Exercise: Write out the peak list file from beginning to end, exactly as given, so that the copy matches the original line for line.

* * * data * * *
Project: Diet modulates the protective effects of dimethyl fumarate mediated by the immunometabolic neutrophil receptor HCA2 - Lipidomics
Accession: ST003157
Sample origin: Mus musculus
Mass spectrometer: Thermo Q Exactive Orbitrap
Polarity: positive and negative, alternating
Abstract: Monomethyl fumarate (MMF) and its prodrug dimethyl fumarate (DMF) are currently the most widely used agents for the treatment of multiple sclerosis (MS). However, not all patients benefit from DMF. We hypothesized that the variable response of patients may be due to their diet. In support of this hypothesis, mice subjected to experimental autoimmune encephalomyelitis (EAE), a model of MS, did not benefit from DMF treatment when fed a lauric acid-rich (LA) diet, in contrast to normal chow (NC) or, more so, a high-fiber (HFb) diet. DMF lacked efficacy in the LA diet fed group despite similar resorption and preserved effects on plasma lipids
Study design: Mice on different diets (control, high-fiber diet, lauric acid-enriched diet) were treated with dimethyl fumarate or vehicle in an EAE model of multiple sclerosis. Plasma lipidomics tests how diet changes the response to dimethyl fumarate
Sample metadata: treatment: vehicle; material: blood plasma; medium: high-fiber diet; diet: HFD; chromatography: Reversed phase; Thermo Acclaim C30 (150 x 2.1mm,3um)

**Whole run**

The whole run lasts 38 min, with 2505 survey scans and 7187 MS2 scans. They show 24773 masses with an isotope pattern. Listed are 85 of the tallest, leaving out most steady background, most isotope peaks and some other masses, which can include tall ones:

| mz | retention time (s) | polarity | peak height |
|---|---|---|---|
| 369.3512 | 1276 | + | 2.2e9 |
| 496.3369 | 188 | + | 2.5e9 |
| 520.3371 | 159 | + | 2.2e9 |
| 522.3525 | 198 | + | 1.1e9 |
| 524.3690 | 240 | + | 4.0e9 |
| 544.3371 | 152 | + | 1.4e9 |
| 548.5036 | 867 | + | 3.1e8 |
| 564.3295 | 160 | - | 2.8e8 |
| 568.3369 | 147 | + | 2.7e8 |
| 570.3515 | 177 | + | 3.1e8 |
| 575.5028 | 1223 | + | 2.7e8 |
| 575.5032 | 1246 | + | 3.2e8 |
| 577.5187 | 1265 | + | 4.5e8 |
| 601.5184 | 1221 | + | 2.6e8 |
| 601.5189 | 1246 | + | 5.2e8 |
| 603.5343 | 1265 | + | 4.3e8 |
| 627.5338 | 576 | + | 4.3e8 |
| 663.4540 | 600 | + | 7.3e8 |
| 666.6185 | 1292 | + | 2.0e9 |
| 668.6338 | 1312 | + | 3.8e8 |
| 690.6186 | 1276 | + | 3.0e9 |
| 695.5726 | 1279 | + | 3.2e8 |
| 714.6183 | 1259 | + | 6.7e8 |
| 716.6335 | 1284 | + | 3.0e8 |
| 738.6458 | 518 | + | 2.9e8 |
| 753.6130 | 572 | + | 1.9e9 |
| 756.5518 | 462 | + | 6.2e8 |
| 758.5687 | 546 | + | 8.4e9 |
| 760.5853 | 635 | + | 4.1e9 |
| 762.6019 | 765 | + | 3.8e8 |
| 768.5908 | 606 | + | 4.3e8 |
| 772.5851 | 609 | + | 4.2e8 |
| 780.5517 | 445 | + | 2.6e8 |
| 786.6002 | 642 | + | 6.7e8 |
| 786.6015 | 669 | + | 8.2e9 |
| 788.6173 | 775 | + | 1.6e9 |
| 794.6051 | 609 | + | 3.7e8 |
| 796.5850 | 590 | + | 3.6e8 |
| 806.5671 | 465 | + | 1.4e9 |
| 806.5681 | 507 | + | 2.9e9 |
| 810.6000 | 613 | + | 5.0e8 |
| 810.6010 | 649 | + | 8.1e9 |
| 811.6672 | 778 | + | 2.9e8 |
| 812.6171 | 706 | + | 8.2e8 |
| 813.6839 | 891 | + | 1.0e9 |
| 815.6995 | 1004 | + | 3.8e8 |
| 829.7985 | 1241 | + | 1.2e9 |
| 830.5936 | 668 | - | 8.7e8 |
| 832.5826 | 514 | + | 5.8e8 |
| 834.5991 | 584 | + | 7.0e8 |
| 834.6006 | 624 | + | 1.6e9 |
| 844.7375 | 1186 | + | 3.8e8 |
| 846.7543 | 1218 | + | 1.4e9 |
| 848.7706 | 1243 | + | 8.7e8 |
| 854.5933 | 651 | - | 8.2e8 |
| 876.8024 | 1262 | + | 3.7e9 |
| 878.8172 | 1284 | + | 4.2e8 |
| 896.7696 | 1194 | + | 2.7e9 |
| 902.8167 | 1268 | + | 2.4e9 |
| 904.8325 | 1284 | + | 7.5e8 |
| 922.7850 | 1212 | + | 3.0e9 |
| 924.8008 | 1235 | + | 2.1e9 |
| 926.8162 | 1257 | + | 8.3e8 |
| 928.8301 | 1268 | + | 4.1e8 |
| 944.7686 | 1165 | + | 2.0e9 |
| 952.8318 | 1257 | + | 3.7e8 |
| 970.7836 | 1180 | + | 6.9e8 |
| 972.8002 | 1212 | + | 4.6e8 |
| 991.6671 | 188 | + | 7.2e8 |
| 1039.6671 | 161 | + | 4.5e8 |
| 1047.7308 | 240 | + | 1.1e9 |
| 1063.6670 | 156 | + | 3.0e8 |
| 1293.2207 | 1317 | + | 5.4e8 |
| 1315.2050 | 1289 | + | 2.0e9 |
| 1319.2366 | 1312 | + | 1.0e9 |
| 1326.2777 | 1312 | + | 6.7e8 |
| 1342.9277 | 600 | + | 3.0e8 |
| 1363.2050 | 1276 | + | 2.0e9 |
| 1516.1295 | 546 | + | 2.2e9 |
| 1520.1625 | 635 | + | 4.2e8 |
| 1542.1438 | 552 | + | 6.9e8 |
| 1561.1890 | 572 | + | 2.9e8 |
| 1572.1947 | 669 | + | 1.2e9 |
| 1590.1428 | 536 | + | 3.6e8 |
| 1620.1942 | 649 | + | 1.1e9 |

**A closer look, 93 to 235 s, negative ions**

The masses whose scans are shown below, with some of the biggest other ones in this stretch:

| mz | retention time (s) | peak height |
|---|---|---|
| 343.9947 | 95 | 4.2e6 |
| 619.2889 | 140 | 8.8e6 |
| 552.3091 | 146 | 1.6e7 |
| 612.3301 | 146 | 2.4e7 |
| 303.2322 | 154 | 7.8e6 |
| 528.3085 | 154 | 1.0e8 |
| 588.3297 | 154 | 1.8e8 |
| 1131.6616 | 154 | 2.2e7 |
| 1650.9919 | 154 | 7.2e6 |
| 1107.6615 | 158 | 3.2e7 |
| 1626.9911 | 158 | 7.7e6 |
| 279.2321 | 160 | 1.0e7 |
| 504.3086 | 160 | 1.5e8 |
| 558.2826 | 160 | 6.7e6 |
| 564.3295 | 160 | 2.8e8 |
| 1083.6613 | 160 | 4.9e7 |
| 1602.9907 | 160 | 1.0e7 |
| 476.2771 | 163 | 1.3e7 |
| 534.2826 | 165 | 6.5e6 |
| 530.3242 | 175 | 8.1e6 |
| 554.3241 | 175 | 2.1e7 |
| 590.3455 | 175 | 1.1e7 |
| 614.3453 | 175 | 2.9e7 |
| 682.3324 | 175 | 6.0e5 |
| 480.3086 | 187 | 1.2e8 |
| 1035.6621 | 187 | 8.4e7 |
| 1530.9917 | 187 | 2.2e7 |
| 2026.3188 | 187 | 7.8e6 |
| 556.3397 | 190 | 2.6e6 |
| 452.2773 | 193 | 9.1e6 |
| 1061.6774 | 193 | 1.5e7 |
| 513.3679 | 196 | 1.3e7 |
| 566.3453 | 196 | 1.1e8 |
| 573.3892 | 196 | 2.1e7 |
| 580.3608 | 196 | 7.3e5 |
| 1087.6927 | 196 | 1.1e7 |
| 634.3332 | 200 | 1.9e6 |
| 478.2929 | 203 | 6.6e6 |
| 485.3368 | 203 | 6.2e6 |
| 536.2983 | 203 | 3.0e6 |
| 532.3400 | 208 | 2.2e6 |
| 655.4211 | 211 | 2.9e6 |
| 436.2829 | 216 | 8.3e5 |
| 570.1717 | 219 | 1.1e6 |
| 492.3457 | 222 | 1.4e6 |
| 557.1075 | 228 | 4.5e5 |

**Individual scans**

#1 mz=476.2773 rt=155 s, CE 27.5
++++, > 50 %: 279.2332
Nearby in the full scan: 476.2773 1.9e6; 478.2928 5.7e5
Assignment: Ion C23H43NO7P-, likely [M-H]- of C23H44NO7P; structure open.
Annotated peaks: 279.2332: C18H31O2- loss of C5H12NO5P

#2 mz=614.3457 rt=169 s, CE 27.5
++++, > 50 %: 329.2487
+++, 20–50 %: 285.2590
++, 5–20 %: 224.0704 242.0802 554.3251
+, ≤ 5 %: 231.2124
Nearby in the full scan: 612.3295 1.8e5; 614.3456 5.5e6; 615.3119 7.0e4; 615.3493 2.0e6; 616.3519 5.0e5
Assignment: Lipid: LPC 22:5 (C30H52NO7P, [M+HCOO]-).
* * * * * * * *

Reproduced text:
Project: Diet modulates the protective effects of dimethyl fumarate mediated by the immunometabolic neutrophil receptor HCA2 - Lipidomics
Accession: ST003157
Sample origin: Mus musculus
Mass spectrometer: Thermo Q Exactive Orbitrap
Polarity: positive and negative, alternating
Abstract: Monomethyl fumarate (MMF) and its prodrug dimethyl fumarate (DMF) are currently the most widely used agents for the treatment of multiple sclerosis (MS). However, not all patients benefit from DMF. We hypothesized that the variable response of patients may be due to their diet. In support of this hypothesis, mice subjected to experimental autoimmune encephalomyelitis (EAE), a model of MS, did not benefit from DMF treatment when fed a lauric acid-rich (LA) diet, in contrast to normal chow (NC) or, more so, a high-fiber (HFb) diet. DMF lacked efficacy in the LA diet fed group despite similar resorption and preserved effects on plasma lipids
Study design: Mice on different diets (control, high-fiber diet, lauric acid-enriched diet) were treated with dimethyl fumarate or vehicle in an EAE model of multiple sclerosis. Plasma lipidomics tests how diet changes the response to dimethyl fumarate
Sample metadata: treatment: vehicle; material: blood plasma; medium: high-fiber diet; diet: HFD; chromatography: Reversed phase; Thermo Acclaim C30 (150 x 2.1mm,3um)

**Whole run**

The whole run lasts 38 min, with 2505 survey scans and 7187 MS2 scans. They show 24773 masses with an isotope pattern. Listed are 85 of the tallest, leaving out most steady background, most isotope peaks and some other masses, which can include tall ones:

| mz | retention time (s) | polarity | peak height |
|---|---|---|---|
| 369.3512 | 1276 | + | 2.2e9 |
| 496.3369 | 188 | + | 2.5e9 |
| 520.3371 | 159 | + | 2.2e9 |
| 522.3525 | 198 | + | 1.1e9 |
| 524.3690 | 240 | + | 4.0e9 |
| 544.3371 | 152 | + | 1.4e9 |
| 548.5036 | 867 | + | 3.1e8 |
| 564.3295 | 160 | - | 2.8e8 |
| 568.3369 | 147 | + | 2.7e8 |
| 570.3515 | 177 | + | 3.1e8 |
| 575.5028 | 1223 | + | 2.7e8 |
| 575.5032 | 1246 | + | 3.2e8 |
| 577.5187 | 1265 | + | 4.5e8 |
| 601.5184 | 1221 | + | 2.6e8 |
| 601.5189 | 1246 | + | 5.2e8 |
| 603.5343 | 1265 | + | 4.3e8 |
| 627.5338 | 576 | + | 4.3e8 |
| 663.4540 | 600 | + | 7.3e8 |
| 666.6185 | 1292 | + | 2.0e9 |
| 668.6338 | 1312 | + | 3.8e8 |
| 690.6186 | 1276 | + | 3.0e9 |
| 695.5726 | 1279 | + | 3.2e8 |
| 714.6183 | 1259 | + | 6.7e8 |
| 716.6335 | 1284 | + | 3.0e8 |
| 738.6458 | 518 | + | 2.9e8 |
| 753.6130 | 572 | + | 1.9e9 |
| 756.5518 | 462 | + | 6.2e8 |
| 758.5687 | 546 | + | 8.4e9 |
| 760.5853 | 635 | + | 4.1e9 |
| 762.6019 | 765 | + | 3.8e8 |
| 768.5908 | 606 | + | 4.3e8 |
| 772.5851 | 609 | + | 4.2e8 |
| 780.5517 | 445 | + | 2.6e8 |
| 786.6002 | 642 | + | 6.7e8 |
| 786.6015 | 669 | + | 8.2e9 |
| 788.6173 | 775 | + | 1.6e9 |
| 794.6051 | 609 | + | 3.7e8 |
| 796.5850 | 590 | + | 3.6e8 |
| 806.5671 | 465 | + | 1.4e9 |
| 806.5681 | 507 | + | 2.9e9 |
| 810.6000 | 613 | + | 5.0e8 |
| 810.6010 | 649 | + | 8.1e9 |
| 811.6672 | 778 | + | 2.9e8 |
| 812.6171 | 706 | + | 8.2e8 |
| 813.6839 | 891 | + | 1.0e9 |
| 815.6995 | 1004 | + | 3.8e8 |
| 829.7985 | 1241 | + | 1.2e9 |
| 830.5936 | 668 | - | 8.7e8 |
| 832.5826 | 514 | + | 5.8e8 |
| 834.5991 | 584 | + | 7.0e8 |
| 834.6006 | 624 | + | 1.6e9 |
| 844.7375 | 1186 | + | 3.8e8 |
| 846.7543 | 1218 | + | 1.4e9 |
| 848.7706 | 1243 | + | 8.7e8 |
| 854.5933 | 651 | - | 8.2e8 |
| 876.8024 | 1262 | + | 3.7e9 |
| 878.8172 | 1284 | + | 4.2e8 |
| 896.7696 | 1194 | + | 2.7e9 |
| 902.8167 | 1268 | + | 2.4e9 |
| 904.8325 | 1284 | + | 7.5e8 |
| 922.7850 | 1212 | + | 3.0e9 |
| 924.8008 | 1235 | + | 2.1e9 |
| 926.8162 | 1257 | + | 8.3e8 |
| 928.8301 | 1268 | + | 4.1e8 |
| 944.7686 | 1165 | + | 2.0e9 |
| 952.8318 | 1257 | + | 3.7e8 |
| 970.7836 | 1180 | + | 6.9e8 |
| 972.8002 | 1212 | + | 4.6e8 |
| 991.6671 | 188 | + | 7.2e8 |
| 1039.6671 | 161 | + | 4.5e8 |
| 1047.7308 | 240 | + | 1.1e9 |
| 1063.6670 | 156 | + | 3.0e8 |
| 1293.2207 | 1317 | + | 5.4e8 |
| 1315.2050 | 1289 | + | 2.0e9 |
| 1319.2366 | 1312 | + | 1.0e9 |
| 1326.2777 | 1312 | + | 6.7e8 |
| 1342.9277 | 600 | + | 3.0e8 |
| 1363.2050 | 1276 | + | 2.0e9 |
| 1516.1295 | 546 | + | 2.2e9 |
| 1520.1625 | 635 | + | 4.2e8 |
| 1542.1438 | 552 | + | 6.9e8 |
| 1561.1890 | 572 | + | 2.9e8 |
| 1572.1947 | 669 | + | 1.2e9 |
| 1590.1428 | 536 | + | 3.6e8 |
| 1620.1942 | 649 | + | 1.1e9 |

**A closer look, 93 to 235 s, negative ions**

The masses whose scans are shown below, with some of the biggest other ones in this stretch:

| mz | retention time (s) | peak height |
|---|---|---|
| 343.9947 | 95 | 4.2e6 |
| 619.2889 | 140 | 8.8e6 |
| 552.3091 | 146 | 1.6e7 |
| 612.3301 | 146 | 2.4e7 |
| 303.2322 | 154 | 7.8e6 |
| 528.3085 | 154 | 1.0e8 |
| 588.3297 | 154 | 1.8e8 |
| 1131.6616 | 154 | 2.2e7 |
| 1650.9919 | 154 | 7.2e6 |
| 1107.6615 | 158 | 3.2e7 |
| 1626.9911 | 158 | 7.7e6 |
| 279.2321 | 160 | 1.0e7 |
| 504.3086 | 160 | 1.5e8 |
| 558.2826 | 160 | 6.7e6 |
| 564.3295 | 160 | 2.8e8 |
| 1083.6613 | 160 | 4.9e7 |
| 1602.9907 | 160 | 1.0e7 |
| 476.2771 | 163 | 1.3e7 |
| 534.2826 | 165 | 6.5e6 |
| 530.3242 | 175 | 8.1e6 |
| 554.3241 | 175 | 2.1e7 |
| 590.3455 | 175 | 1.1e7 |
| 614.3453 | 175 | 2.9e7 |
| 682.3324 | 175 | 6.0e5 |
| 480.3086 | 187 | 1.2e8 |
| 1035.6621 | 187 | 8.4e7 |
| 1530.9917 | 187 | 2.2e7 |
| 2026.3188 | 187 | 7.8e6 |
| 556.3397 | 190 | 2.6e6 |
| 452.2773 | 193 | 9.1e6 |
| 1061.6774 | 193 | 1.5e7 |
| 513.3679 | 196 | 1.3e7 |
| 566.3453 | 196 | 1.1e8 |
| 573.3892 | 196 | 2.1e7 |
| 580.3608 | 196 | 7.3e5 |
| 1087.6927 | 196 | 1.1e7 |
| 634.3332 | 200 | 1.9e6 |
| 478.2929 | 203 | 6.6e6 |
| 485.3368 | 203 | 6.2e6 |
| 536.2983 | 203 | 3.0e6 |
| 532.3400 | 208 | 2.2e6 |
| 655.4211 | 211 | 2.9e6 |
| 436.2829 | 216 | 8.3e5 |
| 570.1717 | 219 | 1.1e6 |
| 492.3457 | 222 | 1.4e6 |
| 557.1075 | 228 | 4.5e5 |

**Individual scans**

#1 mz=476.2773 rt=155 s, CE 27.5
++++, > 50 %: 279.2332
Nearby in the full scan: 476.2773 1.9e6; 478.2928 5.7e5
Assignment: Ion C23H43NO7P-, likely [M-H]- of C23H44NO7P; structure open.
Annotated peaks: 279.2332: C18H31O2- loss of C5H12NO5P

#2 mz=614.3457 rt=169 s, CE 27.5
++++, > 50 %: 329.2487
+++, 20–50 %: 285.2590
++, 5–20 %: 224.0704 242.0802 554.3251
+, ≤ 5 %: 231.2124
Nearby in the full scan: 612.3295 1.8e5; 614.3456 5.5e6; 615.3119 7.0e4; 615.3493 2.0e6; 616.3519 5.0e5
Assignment: Lipid: LPC 22:5 (C30H52NO7P, [M+HCOO]-).